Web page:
The period under review included a variety of interesting political developments. Among them were a changing role for the Administrator of the Northern Territory, the continuing debate on euthanasia, arguments over Aboriginal rights, allegations about political favouritism in a government grant to the wife of the Member of the House of Representatives for the Northern Territory, a dispute over politicians' travel costs, a possible acceleration of statehood, government policies to deal with alcohol abuse, differences between the Territory Government and Darwin environmental groups, the implications of the Commonwealth and Territory budgets and a politically embarrassing result of the new firearms legislation.
The Office of Administrator
On 31 December 1996 the Administrator of the Northern Territory, Austin Asche, retired. He had held the position since March 1993. A distinguished lawyer and judge, he had been particularly active as Administrator, attending an average of two functions a day and travelling to almost all parts of the Northern Territory. His successor was Dr Neil Conn, a distinguished economist and former Northern Territory Under Treasurer.
At an official farewell function held in Darwin's Parliament House on 13 February, Asche said he had found it very difficult to maintain his silence about the Commonwealth Parliament's treatment of the Territory on the issue of euthanasia legislation and described federal politicians opposing the Territory's controversial legislation as "sanctimonious, patronising pricks". Not surprisingly, his words produced a mixed response from the large audience.
The new Administrator, Conn, made it clear in a speech at the Northern Territory University on I May that he would, if necessary, have no hesitation in speaking out against the Federal Government, although he was the Commonwealth's official representative in the Territory, lie also made it obvious that he would identify closely with the views of the governing Country Liberal Party (CLP) on issues such as uranium mining and Aboriginal land rights.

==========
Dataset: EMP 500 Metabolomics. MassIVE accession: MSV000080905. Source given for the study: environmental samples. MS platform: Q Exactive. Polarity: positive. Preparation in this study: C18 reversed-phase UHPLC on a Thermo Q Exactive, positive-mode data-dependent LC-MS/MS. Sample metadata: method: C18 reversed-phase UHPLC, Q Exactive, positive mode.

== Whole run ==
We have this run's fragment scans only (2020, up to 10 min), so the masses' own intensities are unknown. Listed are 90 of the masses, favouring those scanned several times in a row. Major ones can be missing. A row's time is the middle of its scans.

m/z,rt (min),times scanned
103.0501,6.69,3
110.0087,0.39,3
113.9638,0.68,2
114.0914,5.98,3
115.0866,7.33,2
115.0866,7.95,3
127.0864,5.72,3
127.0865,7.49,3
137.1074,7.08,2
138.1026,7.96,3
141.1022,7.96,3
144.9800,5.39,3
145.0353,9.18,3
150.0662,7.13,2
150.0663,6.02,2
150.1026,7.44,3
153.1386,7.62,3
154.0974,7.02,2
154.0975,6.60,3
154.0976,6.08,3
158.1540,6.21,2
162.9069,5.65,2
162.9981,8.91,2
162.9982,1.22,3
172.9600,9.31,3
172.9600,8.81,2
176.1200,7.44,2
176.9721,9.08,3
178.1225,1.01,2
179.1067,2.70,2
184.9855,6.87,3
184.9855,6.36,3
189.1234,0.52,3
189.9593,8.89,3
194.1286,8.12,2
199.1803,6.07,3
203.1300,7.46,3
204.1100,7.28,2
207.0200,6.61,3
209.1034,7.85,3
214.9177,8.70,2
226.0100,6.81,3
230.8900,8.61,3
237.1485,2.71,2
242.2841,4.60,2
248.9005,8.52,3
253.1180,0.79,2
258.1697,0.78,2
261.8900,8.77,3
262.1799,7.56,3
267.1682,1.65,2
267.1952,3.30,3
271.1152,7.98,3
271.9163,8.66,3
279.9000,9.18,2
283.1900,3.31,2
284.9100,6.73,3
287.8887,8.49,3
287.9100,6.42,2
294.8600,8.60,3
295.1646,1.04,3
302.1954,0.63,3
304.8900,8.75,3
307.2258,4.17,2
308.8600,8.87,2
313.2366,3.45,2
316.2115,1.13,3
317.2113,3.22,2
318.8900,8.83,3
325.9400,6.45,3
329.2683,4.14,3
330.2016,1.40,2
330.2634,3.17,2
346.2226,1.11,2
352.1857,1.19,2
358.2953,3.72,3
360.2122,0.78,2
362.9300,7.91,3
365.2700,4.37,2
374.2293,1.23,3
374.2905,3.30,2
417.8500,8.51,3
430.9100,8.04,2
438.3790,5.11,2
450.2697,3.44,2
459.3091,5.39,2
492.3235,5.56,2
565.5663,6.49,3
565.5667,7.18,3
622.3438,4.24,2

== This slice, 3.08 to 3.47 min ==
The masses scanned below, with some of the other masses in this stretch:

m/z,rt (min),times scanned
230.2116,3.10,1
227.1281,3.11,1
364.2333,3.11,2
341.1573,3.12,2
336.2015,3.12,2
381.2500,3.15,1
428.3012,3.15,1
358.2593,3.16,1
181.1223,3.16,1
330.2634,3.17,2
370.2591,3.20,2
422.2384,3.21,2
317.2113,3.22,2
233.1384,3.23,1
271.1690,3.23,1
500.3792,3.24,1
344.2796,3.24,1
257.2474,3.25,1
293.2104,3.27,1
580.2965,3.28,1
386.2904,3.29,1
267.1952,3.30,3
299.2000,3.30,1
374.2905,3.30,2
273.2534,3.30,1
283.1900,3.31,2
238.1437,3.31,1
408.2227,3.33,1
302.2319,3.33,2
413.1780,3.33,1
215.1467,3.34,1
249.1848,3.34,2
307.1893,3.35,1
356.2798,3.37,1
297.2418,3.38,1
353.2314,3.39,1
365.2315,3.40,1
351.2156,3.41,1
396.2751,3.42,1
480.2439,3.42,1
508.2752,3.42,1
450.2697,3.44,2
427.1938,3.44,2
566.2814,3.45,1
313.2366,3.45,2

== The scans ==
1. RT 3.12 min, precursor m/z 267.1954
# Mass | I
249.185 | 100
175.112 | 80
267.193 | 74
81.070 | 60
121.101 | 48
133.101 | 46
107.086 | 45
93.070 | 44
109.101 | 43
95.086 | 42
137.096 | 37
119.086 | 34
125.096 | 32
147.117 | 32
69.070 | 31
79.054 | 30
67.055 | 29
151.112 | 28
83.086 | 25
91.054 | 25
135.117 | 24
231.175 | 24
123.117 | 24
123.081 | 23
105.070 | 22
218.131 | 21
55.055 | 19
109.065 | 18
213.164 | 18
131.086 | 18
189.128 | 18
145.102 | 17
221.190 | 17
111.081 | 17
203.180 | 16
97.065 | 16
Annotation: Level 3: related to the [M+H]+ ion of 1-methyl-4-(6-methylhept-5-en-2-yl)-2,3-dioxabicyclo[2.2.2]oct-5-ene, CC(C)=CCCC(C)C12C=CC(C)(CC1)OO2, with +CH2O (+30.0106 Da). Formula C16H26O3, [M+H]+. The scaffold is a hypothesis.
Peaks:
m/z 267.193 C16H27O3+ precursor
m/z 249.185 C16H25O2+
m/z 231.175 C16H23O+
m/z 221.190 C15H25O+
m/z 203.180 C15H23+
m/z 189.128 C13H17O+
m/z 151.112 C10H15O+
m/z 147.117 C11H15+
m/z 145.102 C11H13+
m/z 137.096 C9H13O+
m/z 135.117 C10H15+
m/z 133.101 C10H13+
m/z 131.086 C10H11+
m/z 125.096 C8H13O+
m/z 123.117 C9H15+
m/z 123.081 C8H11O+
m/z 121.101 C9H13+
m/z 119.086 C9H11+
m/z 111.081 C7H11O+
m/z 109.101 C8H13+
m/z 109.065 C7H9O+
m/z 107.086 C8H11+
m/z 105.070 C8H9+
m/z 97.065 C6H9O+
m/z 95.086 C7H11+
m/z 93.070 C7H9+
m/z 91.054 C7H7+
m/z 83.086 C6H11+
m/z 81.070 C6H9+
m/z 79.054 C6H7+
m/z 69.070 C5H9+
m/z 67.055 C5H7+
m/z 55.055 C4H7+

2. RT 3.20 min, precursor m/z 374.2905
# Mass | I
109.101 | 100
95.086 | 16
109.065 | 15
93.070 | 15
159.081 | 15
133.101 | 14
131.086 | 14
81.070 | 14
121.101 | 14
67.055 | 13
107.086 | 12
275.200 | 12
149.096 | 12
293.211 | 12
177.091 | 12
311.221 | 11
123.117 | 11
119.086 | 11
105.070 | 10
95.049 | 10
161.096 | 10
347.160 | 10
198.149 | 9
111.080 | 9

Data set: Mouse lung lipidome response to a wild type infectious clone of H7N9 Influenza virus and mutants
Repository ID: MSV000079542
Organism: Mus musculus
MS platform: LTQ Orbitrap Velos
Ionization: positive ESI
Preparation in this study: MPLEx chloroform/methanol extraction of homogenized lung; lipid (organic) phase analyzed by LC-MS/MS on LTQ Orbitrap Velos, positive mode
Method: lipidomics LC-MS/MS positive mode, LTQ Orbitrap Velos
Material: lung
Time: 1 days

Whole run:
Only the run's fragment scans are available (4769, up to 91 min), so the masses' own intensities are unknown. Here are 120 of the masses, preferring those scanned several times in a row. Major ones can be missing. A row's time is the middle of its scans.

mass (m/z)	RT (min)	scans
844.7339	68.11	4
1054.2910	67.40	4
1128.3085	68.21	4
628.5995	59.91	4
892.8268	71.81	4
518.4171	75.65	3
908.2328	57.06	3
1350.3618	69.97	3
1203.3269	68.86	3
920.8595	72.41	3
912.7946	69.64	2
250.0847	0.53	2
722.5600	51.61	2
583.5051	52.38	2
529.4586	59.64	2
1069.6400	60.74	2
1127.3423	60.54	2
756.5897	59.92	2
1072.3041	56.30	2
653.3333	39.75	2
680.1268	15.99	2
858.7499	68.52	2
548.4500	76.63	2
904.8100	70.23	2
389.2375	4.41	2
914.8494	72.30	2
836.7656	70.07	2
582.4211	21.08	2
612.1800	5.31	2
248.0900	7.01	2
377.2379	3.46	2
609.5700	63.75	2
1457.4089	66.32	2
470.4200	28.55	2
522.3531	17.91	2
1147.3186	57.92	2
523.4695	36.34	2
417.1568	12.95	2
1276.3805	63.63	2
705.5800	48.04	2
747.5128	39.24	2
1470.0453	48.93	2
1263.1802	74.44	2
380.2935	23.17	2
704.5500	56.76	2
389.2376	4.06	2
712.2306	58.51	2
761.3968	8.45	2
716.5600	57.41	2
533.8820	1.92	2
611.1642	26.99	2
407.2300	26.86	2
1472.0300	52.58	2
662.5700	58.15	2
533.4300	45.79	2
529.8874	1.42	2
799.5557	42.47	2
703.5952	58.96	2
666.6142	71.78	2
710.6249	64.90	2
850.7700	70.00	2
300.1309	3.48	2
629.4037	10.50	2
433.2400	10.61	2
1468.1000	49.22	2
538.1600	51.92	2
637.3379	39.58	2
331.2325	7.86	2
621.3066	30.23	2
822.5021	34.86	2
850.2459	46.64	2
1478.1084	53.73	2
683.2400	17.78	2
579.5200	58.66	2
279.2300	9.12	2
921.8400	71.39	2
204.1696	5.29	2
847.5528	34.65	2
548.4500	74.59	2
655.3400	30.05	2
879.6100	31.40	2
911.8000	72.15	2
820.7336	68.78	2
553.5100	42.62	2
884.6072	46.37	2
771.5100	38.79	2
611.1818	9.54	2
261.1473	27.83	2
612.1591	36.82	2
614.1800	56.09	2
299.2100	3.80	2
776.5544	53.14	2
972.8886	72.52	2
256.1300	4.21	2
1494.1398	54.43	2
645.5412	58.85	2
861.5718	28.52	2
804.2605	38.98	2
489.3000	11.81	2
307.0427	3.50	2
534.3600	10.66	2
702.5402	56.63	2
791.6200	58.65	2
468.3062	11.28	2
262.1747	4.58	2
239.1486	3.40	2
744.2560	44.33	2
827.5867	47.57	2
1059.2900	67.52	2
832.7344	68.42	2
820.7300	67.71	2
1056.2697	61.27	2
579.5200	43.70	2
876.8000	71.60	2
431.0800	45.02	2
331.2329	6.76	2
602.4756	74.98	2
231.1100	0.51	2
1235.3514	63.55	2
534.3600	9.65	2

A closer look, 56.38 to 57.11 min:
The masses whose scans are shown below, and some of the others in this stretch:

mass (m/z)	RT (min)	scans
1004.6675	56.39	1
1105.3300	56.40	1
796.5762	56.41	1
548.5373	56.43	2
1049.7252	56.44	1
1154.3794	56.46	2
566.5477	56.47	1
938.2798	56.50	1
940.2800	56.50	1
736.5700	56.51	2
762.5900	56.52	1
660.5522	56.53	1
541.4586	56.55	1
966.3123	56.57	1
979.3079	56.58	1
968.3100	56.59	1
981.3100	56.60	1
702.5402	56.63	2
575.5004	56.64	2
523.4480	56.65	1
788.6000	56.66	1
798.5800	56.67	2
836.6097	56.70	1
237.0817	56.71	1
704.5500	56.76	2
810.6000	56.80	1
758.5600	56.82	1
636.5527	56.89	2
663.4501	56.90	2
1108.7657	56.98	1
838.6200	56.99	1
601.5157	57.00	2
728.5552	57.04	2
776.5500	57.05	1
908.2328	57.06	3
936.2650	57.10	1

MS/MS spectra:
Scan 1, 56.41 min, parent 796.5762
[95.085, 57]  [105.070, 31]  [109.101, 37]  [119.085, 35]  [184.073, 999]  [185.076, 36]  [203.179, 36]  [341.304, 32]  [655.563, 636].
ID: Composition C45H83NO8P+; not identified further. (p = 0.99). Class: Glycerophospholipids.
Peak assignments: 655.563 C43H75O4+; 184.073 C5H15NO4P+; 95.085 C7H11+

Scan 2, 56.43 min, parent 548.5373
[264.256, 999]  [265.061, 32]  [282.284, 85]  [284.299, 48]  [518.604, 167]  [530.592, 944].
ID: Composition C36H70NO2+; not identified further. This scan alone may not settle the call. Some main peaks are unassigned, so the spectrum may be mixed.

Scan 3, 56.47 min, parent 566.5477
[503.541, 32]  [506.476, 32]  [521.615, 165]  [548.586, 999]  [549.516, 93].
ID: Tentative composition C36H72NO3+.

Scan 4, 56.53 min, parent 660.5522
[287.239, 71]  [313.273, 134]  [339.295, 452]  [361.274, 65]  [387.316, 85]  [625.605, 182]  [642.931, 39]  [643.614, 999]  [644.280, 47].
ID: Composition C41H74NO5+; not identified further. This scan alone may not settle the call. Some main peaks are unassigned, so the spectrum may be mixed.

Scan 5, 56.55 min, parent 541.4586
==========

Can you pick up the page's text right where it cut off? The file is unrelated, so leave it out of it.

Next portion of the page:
On 13 February the Northern Territory Government announced that it was appointing a Deputy Administrator for the first time. The position was filled by Minna Sitzler, a prominent Alice Springs business person and longstanding CLP member. A spokesperson for the Chief Minister said that the Dew appointment was honorary and would give the Central Australia region the services of an Administrator.
On 2 January cancer sufferer Janet Mills became the second person to die by legally sanctioned euthanasia in the Northern Territory. In a statement prepared before her death, she said she hoped that the Territory legislation survived a challenge in Federal Parliament.
Debate among Territorians on the measure, however, continued. At a Senate inquiry in Darwin on 24 January, Marshall Perron, the former Chief Minister, expressed hopes that other states would follow the Territory's example. The Northern Territory Council of Churches, on the other hand, opposed euthanasia on theological grounds and used traditional Aboriginal law to support its case.
The Chief Minister, Shane Stone, on 27 February conceded that the euthanasia legislation would almost certainty be overturned in the forthcoming Senate vote on Kevin Andrews' private member's bill. "Senators have", Stone regretted, "well and truly lined up against the Territory's legislation".
As Stone predicted, on 25 March the Senate passed the Andrews' bill. The vote was both praised and pilloried in the Territory. Some attacked it as cowardly and intolerant and complained that it trampled on Territory rights. Others, especially church leaders, praised it for treating human fife with reverence. Stone's initial reaction was to put pressure on the CLP to order its two federal parliamentarians, Nick Dondas and Senator Grant Tambling, to leave the Commonwealth Government and sit on the crossbenches. …